Persuasion and context: The Construction of interpersonality in Academic Discourse
The view that academic discourse is, by definition, impersonal has long been superseded.
It seems unquestionable now that the interpersonal component of texts (i.e. the ways in which writers project themselves and their audience into discourse) is an essential factor determining the success of scholarly communication and has become a fundamental issue in the field of English for Academic Purposes (EAP).
The huge attention devoted to the study of the interpersonal dimension in academic discourse can be related to the impact that social constructionist theories have had on the way we perceive scientific texts. Traditionally, scientific writing has been regarded as the objective report of scientific facts derived from the correct application of research procedures.
However, following social construction theories, there is more to writing an RA than merely using words to represent an external objective piece of data. Reality is considered to be constructed socially, as nature has no language of its own in which it can speak to us (Toulmin 1972: 5), and therefore there is no secure means of distinguishing between objective observation and subjective inference.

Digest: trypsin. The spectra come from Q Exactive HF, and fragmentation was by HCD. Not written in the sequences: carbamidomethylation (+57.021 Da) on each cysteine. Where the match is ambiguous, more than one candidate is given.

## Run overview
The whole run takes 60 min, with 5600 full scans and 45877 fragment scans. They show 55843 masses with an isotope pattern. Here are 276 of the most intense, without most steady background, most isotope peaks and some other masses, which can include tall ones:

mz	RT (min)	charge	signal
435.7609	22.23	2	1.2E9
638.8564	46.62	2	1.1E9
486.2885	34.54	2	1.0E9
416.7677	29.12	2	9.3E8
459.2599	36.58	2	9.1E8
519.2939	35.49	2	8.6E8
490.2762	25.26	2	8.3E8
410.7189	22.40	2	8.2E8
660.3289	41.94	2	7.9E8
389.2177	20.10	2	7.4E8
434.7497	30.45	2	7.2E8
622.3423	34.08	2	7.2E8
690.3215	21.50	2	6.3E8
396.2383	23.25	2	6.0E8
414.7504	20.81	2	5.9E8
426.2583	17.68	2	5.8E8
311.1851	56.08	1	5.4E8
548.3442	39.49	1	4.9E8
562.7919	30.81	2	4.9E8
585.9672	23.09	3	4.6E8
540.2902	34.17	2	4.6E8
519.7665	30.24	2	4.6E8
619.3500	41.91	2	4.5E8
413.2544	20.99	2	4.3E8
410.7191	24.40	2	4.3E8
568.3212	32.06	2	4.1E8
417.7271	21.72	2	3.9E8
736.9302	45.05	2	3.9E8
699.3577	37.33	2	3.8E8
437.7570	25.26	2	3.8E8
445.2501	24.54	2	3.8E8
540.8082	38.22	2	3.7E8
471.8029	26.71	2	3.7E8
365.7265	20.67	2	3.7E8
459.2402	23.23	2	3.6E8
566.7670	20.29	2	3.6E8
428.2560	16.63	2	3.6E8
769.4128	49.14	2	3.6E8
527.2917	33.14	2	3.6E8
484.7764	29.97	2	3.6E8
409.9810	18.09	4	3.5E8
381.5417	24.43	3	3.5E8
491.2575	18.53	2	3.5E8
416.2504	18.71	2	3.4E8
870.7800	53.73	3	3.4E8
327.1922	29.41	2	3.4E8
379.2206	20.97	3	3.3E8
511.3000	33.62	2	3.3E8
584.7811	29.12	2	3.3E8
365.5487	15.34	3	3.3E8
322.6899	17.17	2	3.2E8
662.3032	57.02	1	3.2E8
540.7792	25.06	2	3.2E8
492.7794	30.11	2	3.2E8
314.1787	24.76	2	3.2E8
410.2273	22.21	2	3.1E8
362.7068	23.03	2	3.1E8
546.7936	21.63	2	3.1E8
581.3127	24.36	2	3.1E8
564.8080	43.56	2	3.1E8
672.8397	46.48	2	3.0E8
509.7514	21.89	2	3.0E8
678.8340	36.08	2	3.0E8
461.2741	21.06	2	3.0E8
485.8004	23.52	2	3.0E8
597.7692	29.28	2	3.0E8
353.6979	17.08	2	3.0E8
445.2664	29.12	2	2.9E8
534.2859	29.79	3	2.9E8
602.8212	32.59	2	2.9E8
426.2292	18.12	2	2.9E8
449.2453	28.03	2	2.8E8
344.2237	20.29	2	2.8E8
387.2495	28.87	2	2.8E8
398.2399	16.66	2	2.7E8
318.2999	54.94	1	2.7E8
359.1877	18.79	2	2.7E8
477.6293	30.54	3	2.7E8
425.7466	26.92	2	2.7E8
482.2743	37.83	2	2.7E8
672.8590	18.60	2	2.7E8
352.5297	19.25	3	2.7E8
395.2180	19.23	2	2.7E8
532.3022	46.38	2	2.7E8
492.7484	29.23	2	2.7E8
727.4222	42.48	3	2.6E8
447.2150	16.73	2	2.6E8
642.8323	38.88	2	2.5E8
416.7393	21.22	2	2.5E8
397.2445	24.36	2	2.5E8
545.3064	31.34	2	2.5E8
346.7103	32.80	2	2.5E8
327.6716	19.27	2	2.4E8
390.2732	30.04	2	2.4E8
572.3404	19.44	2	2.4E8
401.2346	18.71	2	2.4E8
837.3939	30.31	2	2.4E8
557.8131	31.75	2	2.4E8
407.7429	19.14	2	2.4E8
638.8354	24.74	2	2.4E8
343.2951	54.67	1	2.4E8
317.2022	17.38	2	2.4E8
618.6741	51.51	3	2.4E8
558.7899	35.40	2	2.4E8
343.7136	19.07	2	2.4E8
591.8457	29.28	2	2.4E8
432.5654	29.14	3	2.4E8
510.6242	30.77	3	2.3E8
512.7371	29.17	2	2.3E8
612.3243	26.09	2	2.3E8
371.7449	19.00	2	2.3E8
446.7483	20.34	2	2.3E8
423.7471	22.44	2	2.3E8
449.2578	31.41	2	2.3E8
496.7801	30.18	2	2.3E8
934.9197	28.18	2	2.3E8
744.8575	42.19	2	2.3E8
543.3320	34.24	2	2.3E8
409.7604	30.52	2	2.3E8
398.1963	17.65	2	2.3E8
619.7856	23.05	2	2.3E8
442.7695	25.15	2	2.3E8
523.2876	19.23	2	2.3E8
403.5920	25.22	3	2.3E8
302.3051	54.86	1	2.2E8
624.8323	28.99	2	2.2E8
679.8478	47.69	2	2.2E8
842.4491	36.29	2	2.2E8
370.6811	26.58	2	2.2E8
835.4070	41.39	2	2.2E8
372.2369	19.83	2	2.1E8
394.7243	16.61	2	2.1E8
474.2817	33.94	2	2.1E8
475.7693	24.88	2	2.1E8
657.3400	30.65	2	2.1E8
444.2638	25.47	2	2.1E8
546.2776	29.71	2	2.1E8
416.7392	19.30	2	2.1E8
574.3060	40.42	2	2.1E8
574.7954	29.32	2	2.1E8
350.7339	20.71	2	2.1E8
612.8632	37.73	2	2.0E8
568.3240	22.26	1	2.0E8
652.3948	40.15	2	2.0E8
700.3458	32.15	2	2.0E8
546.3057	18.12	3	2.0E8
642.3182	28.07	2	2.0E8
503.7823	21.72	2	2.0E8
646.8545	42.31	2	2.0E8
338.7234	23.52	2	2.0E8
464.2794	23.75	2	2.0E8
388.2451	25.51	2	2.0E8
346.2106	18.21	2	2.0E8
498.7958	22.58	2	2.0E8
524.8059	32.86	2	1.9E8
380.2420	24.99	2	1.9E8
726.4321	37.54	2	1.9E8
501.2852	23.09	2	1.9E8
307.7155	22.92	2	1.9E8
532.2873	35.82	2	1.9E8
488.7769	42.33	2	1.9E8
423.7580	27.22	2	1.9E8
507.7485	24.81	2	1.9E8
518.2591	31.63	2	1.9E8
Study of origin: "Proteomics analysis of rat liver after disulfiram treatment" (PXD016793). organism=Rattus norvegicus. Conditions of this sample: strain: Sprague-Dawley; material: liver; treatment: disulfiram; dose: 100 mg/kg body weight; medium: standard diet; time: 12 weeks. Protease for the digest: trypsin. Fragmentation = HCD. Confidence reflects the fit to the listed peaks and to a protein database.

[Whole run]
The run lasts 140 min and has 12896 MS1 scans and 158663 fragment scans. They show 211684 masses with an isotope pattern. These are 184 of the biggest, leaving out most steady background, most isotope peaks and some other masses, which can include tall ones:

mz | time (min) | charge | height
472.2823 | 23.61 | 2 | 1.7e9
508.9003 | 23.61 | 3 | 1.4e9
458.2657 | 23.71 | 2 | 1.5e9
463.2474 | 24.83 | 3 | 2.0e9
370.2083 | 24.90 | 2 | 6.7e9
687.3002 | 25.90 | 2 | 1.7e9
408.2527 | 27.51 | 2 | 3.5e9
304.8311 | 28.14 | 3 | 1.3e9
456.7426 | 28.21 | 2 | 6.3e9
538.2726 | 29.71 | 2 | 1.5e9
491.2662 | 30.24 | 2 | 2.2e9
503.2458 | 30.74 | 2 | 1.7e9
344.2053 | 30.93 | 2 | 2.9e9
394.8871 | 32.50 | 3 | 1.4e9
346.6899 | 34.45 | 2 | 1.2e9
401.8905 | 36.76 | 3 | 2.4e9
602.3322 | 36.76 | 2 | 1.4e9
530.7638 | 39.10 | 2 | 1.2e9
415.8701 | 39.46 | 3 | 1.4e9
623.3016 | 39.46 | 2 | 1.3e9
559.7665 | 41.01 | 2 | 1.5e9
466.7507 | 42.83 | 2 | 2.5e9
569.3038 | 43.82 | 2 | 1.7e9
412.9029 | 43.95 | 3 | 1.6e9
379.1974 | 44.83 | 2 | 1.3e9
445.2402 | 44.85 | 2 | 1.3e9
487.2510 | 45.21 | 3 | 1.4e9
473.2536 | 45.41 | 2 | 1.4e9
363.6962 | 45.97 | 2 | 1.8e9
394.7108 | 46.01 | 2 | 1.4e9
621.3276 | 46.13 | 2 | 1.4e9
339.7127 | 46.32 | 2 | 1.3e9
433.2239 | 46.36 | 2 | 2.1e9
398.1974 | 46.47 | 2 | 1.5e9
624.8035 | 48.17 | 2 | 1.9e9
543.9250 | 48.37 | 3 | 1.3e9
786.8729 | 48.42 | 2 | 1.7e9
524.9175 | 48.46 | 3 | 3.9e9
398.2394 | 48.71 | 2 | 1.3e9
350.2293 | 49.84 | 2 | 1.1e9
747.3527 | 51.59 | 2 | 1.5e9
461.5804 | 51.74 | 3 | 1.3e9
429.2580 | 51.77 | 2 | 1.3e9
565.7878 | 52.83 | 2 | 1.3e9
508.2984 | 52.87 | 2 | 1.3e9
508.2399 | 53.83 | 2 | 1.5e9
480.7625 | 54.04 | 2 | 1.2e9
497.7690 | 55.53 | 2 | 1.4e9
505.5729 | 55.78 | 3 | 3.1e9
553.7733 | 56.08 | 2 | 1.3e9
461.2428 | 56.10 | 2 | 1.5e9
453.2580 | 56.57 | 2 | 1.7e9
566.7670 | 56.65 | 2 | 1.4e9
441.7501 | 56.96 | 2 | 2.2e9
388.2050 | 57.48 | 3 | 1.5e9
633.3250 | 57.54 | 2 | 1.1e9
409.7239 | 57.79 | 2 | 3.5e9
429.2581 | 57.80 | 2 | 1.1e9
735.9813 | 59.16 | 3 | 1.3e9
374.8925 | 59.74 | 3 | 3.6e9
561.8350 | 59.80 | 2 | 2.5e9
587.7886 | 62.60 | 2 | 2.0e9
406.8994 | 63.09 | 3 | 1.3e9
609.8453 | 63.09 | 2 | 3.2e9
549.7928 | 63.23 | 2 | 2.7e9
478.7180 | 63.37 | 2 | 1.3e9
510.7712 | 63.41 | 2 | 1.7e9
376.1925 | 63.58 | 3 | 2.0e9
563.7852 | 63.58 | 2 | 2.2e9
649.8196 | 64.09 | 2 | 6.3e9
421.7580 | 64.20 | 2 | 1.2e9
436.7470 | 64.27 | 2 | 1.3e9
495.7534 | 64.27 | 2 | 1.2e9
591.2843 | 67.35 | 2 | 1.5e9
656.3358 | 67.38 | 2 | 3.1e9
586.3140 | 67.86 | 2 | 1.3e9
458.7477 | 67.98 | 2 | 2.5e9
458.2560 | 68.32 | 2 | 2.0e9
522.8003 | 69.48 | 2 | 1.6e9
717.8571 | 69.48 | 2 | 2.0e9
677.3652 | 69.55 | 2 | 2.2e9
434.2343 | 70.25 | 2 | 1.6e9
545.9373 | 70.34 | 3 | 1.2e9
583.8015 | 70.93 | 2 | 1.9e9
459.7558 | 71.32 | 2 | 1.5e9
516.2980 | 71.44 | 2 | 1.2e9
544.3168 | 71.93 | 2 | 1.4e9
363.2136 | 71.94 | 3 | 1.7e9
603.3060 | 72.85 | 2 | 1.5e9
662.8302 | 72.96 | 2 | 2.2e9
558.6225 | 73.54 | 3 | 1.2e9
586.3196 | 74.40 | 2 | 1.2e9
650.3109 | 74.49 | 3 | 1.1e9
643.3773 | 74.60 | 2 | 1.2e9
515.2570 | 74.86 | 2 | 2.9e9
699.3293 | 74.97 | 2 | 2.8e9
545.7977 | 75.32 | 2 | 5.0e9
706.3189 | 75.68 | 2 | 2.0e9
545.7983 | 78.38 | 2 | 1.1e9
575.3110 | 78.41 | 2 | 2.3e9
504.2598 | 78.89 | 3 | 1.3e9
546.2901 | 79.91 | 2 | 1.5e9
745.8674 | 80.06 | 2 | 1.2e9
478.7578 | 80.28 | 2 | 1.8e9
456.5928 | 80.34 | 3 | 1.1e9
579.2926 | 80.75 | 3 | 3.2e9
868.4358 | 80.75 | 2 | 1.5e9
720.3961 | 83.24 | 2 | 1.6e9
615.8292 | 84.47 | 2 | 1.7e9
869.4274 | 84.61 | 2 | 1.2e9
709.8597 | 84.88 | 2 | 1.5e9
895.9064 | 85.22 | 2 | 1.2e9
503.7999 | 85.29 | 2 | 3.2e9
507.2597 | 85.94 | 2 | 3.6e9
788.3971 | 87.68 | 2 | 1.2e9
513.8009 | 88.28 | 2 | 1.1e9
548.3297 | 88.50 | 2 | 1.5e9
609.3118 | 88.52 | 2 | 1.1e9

These views have significant implications for the context of research writing, because, if research results are open to subjective interpretation, it can be assumed that readers play an active role in accepting or rejecting the claims and conclusions put forward by academic authors, and particularly by authors of an RA (Hyland 1999).
Accordingly, rather than simply transmitting objective information, academic writers have to take into account their readers and try to influence their reactions to the text. More particularly, scholars hoping to publish their research need to enact certain interpersonal rhetorical resources in their texts in order to persuade the readers about the validity of the writers' interpretations and to facilitate its publication.
In this lecture my intention is to provide a wide view of how this persuasive process takes place by presenting the research findings of the InterLAE research group which has explored the way interpersonal rhetorical features are used in research articles and abstracts from different fields of knowledge by adopting different contrastive perspectives of analysis:
interdisciplinary, intercultural and intergeneric.